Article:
how to boost your creativity (according to science)
Got a case of writer's block? Hit a brick wall? It's time to shake things up with some tried-and-tested exercises for sparking creativity.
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Got a case of writer's block? Hit the creative brick wall? Stared at the ceiling for 20 mins straight? It's time to break out of your rut with some tried-and-tested exercises for sparking creativity.
LOOK AT SOMETHING BLUE The University of British Columbia recently tracked 600 people’s performances while undertaking cognitive tasks. Some of the tasks required attention to detail; others required creativity. When the computer screen was red, the participants nailed the detailed jobs. When it was blue, their creativity soared. The reason? We’re culturally wired to associate red with vigilance (well, all those stop signs will have an effect), and blue with openness (because, you know, the sky and the sea). Interestingly, Juliet Zhu, who ran the research in question, said that results would have differed if they’d studied folks in her native China – there, red is associated with prosperity and good fortune.
GET SOME DISTANCE Perspective can make all the difference, as we all know from those instances when we’ve ordered a sausage roll and raged out when we discovered they forgot to put sauce in with it, then threatened to kill everyone and later realised it’s not really worth mass slaughter. So, too, can a little psychological distance help you with a creative project. Studies have found that when folks are told about a fictional problem that’s taken place further away from them – be it geographically or far off in time – they’re able to generate way more ideas and logical solutions. Therefore, imagining a faraway place – or, better yet, actually going to one – might just be your ticket to genius.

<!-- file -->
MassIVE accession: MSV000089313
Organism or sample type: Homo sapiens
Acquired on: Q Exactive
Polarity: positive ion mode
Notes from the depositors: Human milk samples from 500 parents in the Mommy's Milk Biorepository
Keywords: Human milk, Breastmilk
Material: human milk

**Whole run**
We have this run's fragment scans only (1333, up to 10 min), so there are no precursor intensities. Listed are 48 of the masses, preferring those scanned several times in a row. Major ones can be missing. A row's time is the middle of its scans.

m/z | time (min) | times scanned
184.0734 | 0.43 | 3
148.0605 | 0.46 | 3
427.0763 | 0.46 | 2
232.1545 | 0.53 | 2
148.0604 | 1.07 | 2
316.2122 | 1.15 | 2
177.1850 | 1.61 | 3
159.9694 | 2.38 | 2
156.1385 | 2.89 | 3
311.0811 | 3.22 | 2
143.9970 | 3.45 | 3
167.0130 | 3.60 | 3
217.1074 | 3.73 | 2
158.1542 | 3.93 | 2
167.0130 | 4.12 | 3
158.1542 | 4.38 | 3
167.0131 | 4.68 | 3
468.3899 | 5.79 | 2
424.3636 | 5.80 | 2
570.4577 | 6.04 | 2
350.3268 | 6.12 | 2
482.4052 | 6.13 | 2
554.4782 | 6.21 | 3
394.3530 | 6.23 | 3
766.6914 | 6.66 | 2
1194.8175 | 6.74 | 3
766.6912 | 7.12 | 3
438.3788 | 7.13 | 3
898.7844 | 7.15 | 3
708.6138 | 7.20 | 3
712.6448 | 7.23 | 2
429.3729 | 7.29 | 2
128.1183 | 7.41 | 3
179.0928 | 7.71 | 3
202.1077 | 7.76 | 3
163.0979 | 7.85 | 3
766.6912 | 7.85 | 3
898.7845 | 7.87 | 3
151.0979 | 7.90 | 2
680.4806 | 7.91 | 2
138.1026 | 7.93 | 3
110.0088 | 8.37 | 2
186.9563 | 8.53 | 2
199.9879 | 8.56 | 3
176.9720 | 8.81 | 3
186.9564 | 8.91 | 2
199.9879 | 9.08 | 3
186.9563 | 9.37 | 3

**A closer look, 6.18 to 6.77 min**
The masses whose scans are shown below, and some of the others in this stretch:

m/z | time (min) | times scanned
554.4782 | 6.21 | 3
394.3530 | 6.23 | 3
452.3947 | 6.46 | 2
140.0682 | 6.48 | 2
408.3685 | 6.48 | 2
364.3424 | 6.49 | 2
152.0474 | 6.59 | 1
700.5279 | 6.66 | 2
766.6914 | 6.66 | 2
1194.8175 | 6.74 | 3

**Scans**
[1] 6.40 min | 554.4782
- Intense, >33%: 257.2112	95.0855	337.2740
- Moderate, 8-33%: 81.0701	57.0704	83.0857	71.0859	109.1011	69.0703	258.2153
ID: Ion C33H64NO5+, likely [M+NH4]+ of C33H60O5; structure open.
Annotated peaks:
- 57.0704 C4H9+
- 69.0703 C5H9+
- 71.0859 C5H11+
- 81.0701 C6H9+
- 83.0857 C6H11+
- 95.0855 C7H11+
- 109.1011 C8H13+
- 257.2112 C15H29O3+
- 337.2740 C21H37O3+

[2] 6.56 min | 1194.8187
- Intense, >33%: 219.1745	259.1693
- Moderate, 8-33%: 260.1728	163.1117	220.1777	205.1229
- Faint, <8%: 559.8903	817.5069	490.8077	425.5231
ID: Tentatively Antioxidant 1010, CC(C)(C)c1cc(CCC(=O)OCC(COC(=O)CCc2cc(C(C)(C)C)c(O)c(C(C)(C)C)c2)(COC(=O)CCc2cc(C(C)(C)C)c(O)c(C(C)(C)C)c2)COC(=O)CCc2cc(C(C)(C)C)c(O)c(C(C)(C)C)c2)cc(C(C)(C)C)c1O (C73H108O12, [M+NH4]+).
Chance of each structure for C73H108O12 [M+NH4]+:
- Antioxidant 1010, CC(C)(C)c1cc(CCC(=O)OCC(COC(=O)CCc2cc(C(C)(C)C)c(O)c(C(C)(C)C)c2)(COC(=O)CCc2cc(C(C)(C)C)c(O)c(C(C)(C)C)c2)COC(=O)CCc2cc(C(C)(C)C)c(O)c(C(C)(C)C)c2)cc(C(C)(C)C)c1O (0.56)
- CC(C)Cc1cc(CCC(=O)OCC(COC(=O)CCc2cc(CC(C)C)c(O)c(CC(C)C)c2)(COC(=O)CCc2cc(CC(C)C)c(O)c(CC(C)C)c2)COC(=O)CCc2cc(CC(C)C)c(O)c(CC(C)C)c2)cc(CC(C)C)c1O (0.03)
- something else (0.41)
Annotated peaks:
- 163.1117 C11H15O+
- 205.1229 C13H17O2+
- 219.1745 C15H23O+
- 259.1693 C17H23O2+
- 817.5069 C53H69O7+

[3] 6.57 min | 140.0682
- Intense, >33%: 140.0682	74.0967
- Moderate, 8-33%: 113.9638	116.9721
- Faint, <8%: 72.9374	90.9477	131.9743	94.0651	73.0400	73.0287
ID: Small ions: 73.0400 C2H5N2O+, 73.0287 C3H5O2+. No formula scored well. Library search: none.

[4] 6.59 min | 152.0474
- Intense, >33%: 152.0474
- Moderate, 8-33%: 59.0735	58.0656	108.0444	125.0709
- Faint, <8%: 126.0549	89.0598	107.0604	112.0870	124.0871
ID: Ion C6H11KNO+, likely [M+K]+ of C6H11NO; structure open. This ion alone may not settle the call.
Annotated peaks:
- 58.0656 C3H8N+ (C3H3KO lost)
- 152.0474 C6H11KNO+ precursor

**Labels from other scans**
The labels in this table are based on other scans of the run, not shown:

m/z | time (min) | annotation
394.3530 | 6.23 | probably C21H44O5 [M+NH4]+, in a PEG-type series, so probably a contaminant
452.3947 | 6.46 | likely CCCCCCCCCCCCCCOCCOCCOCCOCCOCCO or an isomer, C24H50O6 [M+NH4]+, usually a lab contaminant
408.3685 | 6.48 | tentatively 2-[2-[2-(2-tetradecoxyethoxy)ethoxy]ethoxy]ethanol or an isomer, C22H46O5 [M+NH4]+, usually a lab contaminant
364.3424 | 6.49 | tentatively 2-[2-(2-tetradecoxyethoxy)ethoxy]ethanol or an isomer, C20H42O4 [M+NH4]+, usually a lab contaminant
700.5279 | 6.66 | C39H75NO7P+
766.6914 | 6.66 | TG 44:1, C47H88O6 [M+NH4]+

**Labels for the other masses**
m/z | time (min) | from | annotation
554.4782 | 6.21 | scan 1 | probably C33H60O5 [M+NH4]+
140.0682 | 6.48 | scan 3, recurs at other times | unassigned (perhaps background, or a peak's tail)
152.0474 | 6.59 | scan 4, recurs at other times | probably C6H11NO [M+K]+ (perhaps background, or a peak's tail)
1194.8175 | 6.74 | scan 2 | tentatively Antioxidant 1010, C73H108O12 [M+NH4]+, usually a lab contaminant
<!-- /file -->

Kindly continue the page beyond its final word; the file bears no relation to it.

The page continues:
MAKE SHIT UP When a jazz musician improvises, their dorsolateral prefrontal cortex (i.e. that bit of the brain that monitors their performance) puts its feet up and settles in for a nice cup of tea. Which is to say, it shuts the frig up. This is how and why musos get into that free-flowing zone – they’re no longer inhibited by some vicious inner-critic that sounds suspiciously like Joe Pesci (no, wait, that’s just me). For the record, scientists have observed the same pattern of brain activity in freestyle rappers, cartoonists and illustrators while they’re doing their thing, so stream-of-consciousness writing or a hearty brain dump could be pretty handy indeed. Another fun fact: when you’re improvising, your brain ramps up its sensorimotor processing, so all your senses become heightened. Groovy, eh?
CUT OFF DISTRACTIONS Neuroscientists believe that ‘eureka moments’ – which are, in effect, explosions of gamma waves occur primarily when the brain is super-relaxed and flooded with alpha waves. To bring on this constructive surge, you’ve got to take a break. Close your eyes to dial back the visual information. Or, you could do what Jonathan Franzen did while writing his best-selling novel The Corrections: wear earplugs, earmuffs and a blindfold. (Hey, it worked.) That said, researchers have also found that moderate ambient noise can help us to process abstract ideas. But only moderate levels of noise – don’t go to a Slayer concert and expect to dash off an award-winning screenplay while they’re playing “Angel of Death”.
CLENCH YOUR LEFT FIST Yes, it sounds like complete bullshit – but multiple studies have shown that squeezing a ball in your left hand will activate the right hemisphere of the brain, which is great if you want to enhance your memory, and as a result, your creative juices. (After all, when you’re being creative, you’re connecting ideas in new and unusual ways, aren’t you?) Forming a fist is also handy when you want to punch a nearby surface in frustration, should this or any of these other tips fail you at a critical juncture – say, right before a deadline. Just be sure not to punch too hard, as insurers won’t issue claims for furniture broken because your creative ideas blow.
These experimental tips were originally published in frankie 78.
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